On today’s episode, I welcome back game designer, Jane McGonigal. She’s a best-selling author and director of game research and development at Institute for the Future, a non-profit think tank that helps people prepare for the future. Last week we talked about what she calls ‘gamefulness’ — the optimistic, pragmatic attitude we have when we’re engaged in a game. But we didn’t manage to get to the topic I was most eager to talk about: her work creating games to help us prepare for and predict the future.
MCGONIGAL: We are all experts on our own values, our needs, what we would likely do in a hypothetical situation — we can predict that better than an expert would predict.
Welcome to People I (Mostly) Admire, with Steve Levitt.
So, today, we dive into that and more. And don’t worry, if you haven’t listened to part one of our conversation, the order doesn’t matter. The two conversations stand alone.
LEVITT: So, you’ve gotten a ton of press around some simulations you’ve done that mirrored future disasters. The best known one was a game that you ran back in 2008 involving thousands of people in which they faced a global pandemic. Could you just give me an example of a future game. And what would it look like if I came to one of your seminars?
MCGONIGAL: Well, most of these simulations are played online. They do not take place in a 3D virtual world. They don’t look like you’re in a video game. They look like a social network. So, we create these private community spaces that might look like you’re on Twitter or you’re on Facebook or you’re on Discord. But the weird thing is that all of the news stories that are on the social network are from 10 years in the future. And they’re describing future events that are hypothetical, fictional, and you’re being asked to post your own stories and updates and photographs and videos about what you’re seeing and doing and feeling and what you need in this hypothetical future. So, it’s like a massive collaborative storytelling effort where you might have a thousand or 10,000 or 20,000 people hanging out on this social network from the future, everybody giving their own little perspective, their own personal wisdom on what they would do in this future.
And we might ask everybody who’s gathered in the simulation to consider the same question, like, “You’ve been told by a health agency that you need to isolate. You need to quarantine for two weeks. Under what circumstances would you violate this instruction? What are you going out for, even though they said, ‘You’re possibly contagious, stay home’?” And people would tell stories. “I went to church because this is the most important community to me. And I’m not going to stop worshiping just because of this potential risk.” Or people would talk about going to weddings. And then, “I don’t care what they say. This is the most important day in my daughter’s life.” We are all experts on our own values, our needs, what we would likely do in a hypothetical situation. We can predict that better than an expert. And then we can look for patterns. We can talk about imagining the super-spreading events in this fictional pandemic, as we did in 2008, which turned out to be quite similar to what we saw in reality, when a real pandemic hit.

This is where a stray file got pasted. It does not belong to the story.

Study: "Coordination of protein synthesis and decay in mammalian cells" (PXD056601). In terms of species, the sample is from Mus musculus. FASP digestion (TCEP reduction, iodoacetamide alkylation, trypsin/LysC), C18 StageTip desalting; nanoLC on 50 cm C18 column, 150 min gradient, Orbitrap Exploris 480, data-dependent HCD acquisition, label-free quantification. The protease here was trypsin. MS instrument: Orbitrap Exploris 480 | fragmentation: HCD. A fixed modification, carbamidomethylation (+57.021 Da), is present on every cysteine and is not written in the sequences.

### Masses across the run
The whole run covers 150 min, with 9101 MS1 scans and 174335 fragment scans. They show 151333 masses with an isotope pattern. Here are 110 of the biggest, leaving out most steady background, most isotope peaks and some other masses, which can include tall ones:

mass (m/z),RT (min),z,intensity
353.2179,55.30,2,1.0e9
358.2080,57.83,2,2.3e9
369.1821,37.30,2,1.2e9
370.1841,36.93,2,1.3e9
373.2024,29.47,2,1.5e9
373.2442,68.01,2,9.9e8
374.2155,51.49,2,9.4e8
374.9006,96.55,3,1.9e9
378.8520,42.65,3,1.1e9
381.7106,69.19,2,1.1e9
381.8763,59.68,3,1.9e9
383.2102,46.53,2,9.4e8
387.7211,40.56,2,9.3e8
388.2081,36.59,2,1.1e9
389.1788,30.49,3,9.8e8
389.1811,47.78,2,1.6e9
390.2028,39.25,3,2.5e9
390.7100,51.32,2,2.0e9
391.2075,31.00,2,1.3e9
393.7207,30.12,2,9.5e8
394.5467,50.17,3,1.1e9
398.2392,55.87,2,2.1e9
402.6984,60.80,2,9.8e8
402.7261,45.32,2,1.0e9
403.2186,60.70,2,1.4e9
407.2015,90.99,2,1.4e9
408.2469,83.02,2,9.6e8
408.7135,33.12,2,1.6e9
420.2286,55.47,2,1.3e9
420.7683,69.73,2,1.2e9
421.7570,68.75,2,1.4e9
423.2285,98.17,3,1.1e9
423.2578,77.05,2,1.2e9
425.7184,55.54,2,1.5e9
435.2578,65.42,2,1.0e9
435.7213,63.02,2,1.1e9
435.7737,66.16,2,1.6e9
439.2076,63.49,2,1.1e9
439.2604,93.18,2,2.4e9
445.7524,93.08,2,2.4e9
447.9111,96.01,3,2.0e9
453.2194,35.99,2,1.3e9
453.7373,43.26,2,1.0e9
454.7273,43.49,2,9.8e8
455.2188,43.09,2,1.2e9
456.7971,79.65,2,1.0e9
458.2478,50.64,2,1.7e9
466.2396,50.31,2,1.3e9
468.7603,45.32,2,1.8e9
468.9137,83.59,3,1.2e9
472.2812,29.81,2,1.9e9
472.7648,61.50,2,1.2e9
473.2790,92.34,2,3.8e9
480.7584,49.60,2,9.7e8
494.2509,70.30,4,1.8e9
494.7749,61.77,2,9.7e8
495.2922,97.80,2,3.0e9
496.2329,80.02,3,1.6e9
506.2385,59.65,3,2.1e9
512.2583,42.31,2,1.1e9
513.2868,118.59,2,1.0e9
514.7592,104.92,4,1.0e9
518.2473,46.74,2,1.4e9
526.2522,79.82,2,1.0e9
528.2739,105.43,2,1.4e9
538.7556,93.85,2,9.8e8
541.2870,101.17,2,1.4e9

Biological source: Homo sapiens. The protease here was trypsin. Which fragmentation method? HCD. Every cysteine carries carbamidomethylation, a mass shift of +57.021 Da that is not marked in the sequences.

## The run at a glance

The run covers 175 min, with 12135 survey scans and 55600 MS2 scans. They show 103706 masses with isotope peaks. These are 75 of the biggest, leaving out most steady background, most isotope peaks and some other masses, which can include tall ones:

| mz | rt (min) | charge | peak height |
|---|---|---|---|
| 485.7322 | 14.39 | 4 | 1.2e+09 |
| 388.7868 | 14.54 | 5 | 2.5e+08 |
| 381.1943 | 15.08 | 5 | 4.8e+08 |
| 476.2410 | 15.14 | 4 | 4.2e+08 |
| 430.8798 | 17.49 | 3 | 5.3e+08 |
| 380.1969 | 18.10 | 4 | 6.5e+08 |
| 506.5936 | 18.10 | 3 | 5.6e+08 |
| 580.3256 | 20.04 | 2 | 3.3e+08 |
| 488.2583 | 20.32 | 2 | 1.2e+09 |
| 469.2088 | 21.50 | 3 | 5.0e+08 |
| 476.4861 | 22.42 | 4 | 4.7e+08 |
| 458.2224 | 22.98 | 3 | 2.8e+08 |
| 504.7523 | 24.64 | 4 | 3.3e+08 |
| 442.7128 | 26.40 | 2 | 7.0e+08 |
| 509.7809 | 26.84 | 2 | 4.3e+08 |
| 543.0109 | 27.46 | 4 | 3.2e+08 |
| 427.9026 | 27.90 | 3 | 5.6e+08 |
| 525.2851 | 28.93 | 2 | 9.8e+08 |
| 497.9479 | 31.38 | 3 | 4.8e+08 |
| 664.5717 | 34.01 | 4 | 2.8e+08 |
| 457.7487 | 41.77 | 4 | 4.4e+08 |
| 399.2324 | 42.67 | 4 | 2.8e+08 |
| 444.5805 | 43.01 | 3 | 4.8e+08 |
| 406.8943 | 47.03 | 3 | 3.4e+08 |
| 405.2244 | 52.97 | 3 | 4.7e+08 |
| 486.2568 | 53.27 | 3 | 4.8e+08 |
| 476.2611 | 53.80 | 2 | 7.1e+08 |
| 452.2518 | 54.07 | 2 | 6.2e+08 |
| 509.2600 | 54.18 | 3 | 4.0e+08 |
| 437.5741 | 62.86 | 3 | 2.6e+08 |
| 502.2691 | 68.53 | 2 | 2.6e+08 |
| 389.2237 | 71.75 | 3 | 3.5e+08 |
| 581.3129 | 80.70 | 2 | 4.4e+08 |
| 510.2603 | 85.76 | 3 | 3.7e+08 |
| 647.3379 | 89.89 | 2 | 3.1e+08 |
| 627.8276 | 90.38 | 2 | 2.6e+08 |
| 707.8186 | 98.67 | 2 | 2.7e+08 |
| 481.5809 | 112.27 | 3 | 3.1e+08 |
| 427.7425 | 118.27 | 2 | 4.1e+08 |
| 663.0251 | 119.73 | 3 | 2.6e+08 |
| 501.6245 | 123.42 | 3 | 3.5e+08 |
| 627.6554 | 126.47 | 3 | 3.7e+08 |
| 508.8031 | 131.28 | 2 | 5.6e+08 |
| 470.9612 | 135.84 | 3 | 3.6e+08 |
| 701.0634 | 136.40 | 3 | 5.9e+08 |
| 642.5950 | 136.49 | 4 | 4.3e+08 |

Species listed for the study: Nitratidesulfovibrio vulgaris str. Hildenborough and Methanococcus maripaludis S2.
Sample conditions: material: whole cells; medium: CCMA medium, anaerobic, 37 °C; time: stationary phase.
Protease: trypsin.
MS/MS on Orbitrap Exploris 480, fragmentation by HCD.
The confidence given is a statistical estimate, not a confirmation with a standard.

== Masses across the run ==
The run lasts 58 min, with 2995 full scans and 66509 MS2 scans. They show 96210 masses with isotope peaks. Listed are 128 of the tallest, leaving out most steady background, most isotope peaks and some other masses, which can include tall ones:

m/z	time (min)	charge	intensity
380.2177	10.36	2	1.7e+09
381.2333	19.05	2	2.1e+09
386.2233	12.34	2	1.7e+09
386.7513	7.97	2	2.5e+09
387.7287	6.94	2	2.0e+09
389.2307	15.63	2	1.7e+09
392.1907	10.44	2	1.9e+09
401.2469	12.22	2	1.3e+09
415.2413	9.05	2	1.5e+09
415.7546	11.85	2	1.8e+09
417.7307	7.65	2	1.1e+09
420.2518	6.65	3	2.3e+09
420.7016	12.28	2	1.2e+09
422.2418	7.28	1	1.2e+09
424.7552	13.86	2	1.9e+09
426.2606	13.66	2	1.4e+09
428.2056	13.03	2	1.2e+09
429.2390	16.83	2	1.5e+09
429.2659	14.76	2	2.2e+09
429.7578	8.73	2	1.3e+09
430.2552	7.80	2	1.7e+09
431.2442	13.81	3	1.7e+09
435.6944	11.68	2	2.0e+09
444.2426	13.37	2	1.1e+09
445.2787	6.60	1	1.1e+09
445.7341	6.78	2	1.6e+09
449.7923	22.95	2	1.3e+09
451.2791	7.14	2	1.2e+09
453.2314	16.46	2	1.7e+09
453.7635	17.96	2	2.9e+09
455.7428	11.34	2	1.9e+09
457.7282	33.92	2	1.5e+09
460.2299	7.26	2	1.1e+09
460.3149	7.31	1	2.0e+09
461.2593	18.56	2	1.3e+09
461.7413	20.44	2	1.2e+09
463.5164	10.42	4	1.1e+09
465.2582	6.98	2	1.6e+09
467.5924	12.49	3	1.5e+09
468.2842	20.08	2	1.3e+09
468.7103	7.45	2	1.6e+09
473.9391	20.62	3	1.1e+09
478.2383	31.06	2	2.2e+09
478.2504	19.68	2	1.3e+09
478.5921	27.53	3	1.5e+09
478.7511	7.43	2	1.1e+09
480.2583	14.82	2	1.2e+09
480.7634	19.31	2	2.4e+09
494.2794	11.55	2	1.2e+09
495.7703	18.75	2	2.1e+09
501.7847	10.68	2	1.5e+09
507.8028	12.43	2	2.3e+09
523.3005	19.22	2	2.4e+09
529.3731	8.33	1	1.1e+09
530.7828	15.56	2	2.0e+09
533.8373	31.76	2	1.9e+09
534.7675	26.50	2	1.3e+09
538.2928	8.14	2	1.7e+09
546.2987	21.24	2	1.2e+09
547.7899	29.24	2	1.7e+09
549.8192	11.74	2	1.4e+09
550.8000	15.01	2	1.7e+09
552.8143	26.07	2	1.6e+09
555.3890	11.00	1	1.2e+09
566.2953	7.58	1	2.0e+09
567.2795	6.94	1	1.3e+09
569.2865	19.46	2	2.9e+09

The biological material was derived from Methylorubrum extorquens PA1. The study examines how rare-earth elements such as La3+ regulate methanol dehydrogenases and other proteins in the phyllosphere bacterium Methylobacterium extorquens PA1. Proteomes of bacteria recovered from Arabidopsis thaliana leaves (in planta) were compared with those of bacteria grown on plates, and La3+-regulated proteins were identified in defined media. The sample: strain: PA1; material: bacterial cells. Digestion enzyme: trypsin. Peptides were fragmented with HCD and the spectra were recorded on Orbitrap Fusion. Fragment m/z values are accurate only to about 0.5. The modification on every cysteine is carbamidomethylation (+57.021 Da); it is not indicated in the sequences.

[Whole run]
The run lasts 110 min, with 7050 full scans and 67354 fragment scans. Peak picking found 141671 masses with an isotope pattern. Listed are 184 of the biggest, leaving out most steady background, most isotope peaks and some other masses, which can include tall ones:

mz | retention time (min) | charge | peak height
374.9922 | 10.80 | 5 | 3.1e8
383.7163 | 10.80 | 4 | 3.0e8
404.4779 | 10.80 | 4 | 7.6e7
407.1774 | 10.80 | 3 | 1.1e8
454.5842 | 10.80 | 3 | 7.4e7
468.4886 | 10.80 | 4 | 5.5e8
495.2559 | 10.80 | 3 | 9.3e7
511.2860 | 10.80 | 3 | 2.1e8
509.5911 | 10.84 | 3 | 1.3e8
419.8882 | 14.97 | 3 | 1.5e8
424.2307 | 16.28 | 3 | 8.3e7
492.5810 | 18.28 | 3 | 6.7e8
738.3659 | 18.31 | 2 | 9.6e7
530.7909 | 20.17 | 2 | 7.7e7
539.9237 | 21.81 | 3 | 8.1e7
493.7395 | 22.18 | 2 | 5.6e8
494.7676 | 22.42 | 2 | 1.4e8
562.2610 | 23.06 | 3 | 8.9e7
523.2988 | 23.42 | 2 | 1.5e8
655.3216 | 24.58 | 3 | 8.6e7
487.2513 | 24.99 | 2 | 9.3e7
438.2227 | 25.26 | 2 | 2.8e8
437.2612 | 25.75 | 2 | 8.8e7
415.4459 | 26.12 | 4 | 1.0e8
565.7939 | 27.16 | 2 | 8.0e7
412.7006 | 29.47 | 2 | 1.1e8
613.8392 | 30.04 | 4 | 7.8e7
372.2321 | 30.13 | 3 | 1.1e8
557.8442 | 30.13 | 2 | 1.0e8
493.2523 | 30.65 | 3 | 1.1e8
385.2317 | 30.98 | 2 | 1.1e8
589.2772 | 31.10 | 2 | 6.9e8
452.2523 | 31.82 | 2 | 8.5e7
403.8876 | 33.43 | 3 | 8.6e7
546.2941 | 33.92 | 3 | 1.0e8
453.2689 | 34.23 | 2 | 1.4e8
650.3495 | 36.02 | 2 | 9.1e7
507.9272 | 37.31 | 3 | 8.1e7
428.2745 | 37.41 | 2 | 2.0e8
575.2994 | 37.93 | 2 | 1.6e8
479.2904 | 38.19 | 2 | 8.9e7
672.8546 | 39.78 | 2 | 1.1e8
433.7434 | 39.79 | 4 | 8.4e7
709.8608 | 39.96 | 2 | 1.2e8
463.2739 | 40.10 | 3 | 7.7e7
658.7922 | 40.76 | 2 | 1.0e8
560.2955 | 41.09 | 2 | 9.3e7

LEVITT: Can I make a confession around that? Which is, that’s how I first heard about you. And only reading the headlines and not bothering to read the articles, I immediately formed an incredibly negative opinion towards you. I find it so annoying when people make a bunch of predictions about the future. And when one of them happens to come true, they brag about it for the rest of their lives. And so, when I finally took the time to open your new book, Imaginable, I braced myself for all sorts of self-congratulatory celebration of how brilliantly you had foreseen the future. And I was shocked, that indeed, you did exactly the opposite. In the book you write something like, “How do we predict the future? Well, because it was obvious. Because the experts have been warning us for years of pandemics and the clues were all over the place if you just looked for them.” Like, I was won over at that point.
MCGONIGAL: Hm. What I’m interested in is why we refuse to think about challenges that we almost certainly will face in the future, or why we refuse to imagine, seriously, crises or disruptions that experts are very confident we will actually have to live through and adapt to. There’s this failure to imagine that is very interesting to me because if we gave ourselves time and space to think, “How would I adapt if I had to live through a pandemic? How would I help others, if there’s a mass climate-migration event?” If we give ourselves a little bit of extra time — give ourselves the opportunity to think about it before we’re neck-high in crisis and we have to act now — use the advantage of all of this time spaciousness to have a more gameful reaction to the obstacles. Let me consider multiple strategies. Let me think about who I would ask for help or how I could offer help to others. Let me think about my unique skills and strengths and abilities and how they might be able to help me rise to this occasion, like, do something important in a future challenge.
When the challenge is not actually happening — when the crisis is not actually unfolding — that’s the perfect time to prepare ourselves mentally and to think more creatively and effectively. And I guess maybe I’m a sucker for an apocalyptic scenario because of my experience with video games. Most of the games that we love to play are set in some reality where really strange things have happened or really terrible, dystopian phenomenon are unfolding and we’re like, “O.K., let me go live in that post-nuclear wasteland and see how I can survive and help.” We’re totally willing to do that. But would we be willing to imagine how we might need to adapt or react in the wake of an actual nuclear attack? I mean, people would say, “No, no, thank you. I’m not going to think about it. It’s out of my control. Nothing I could do.”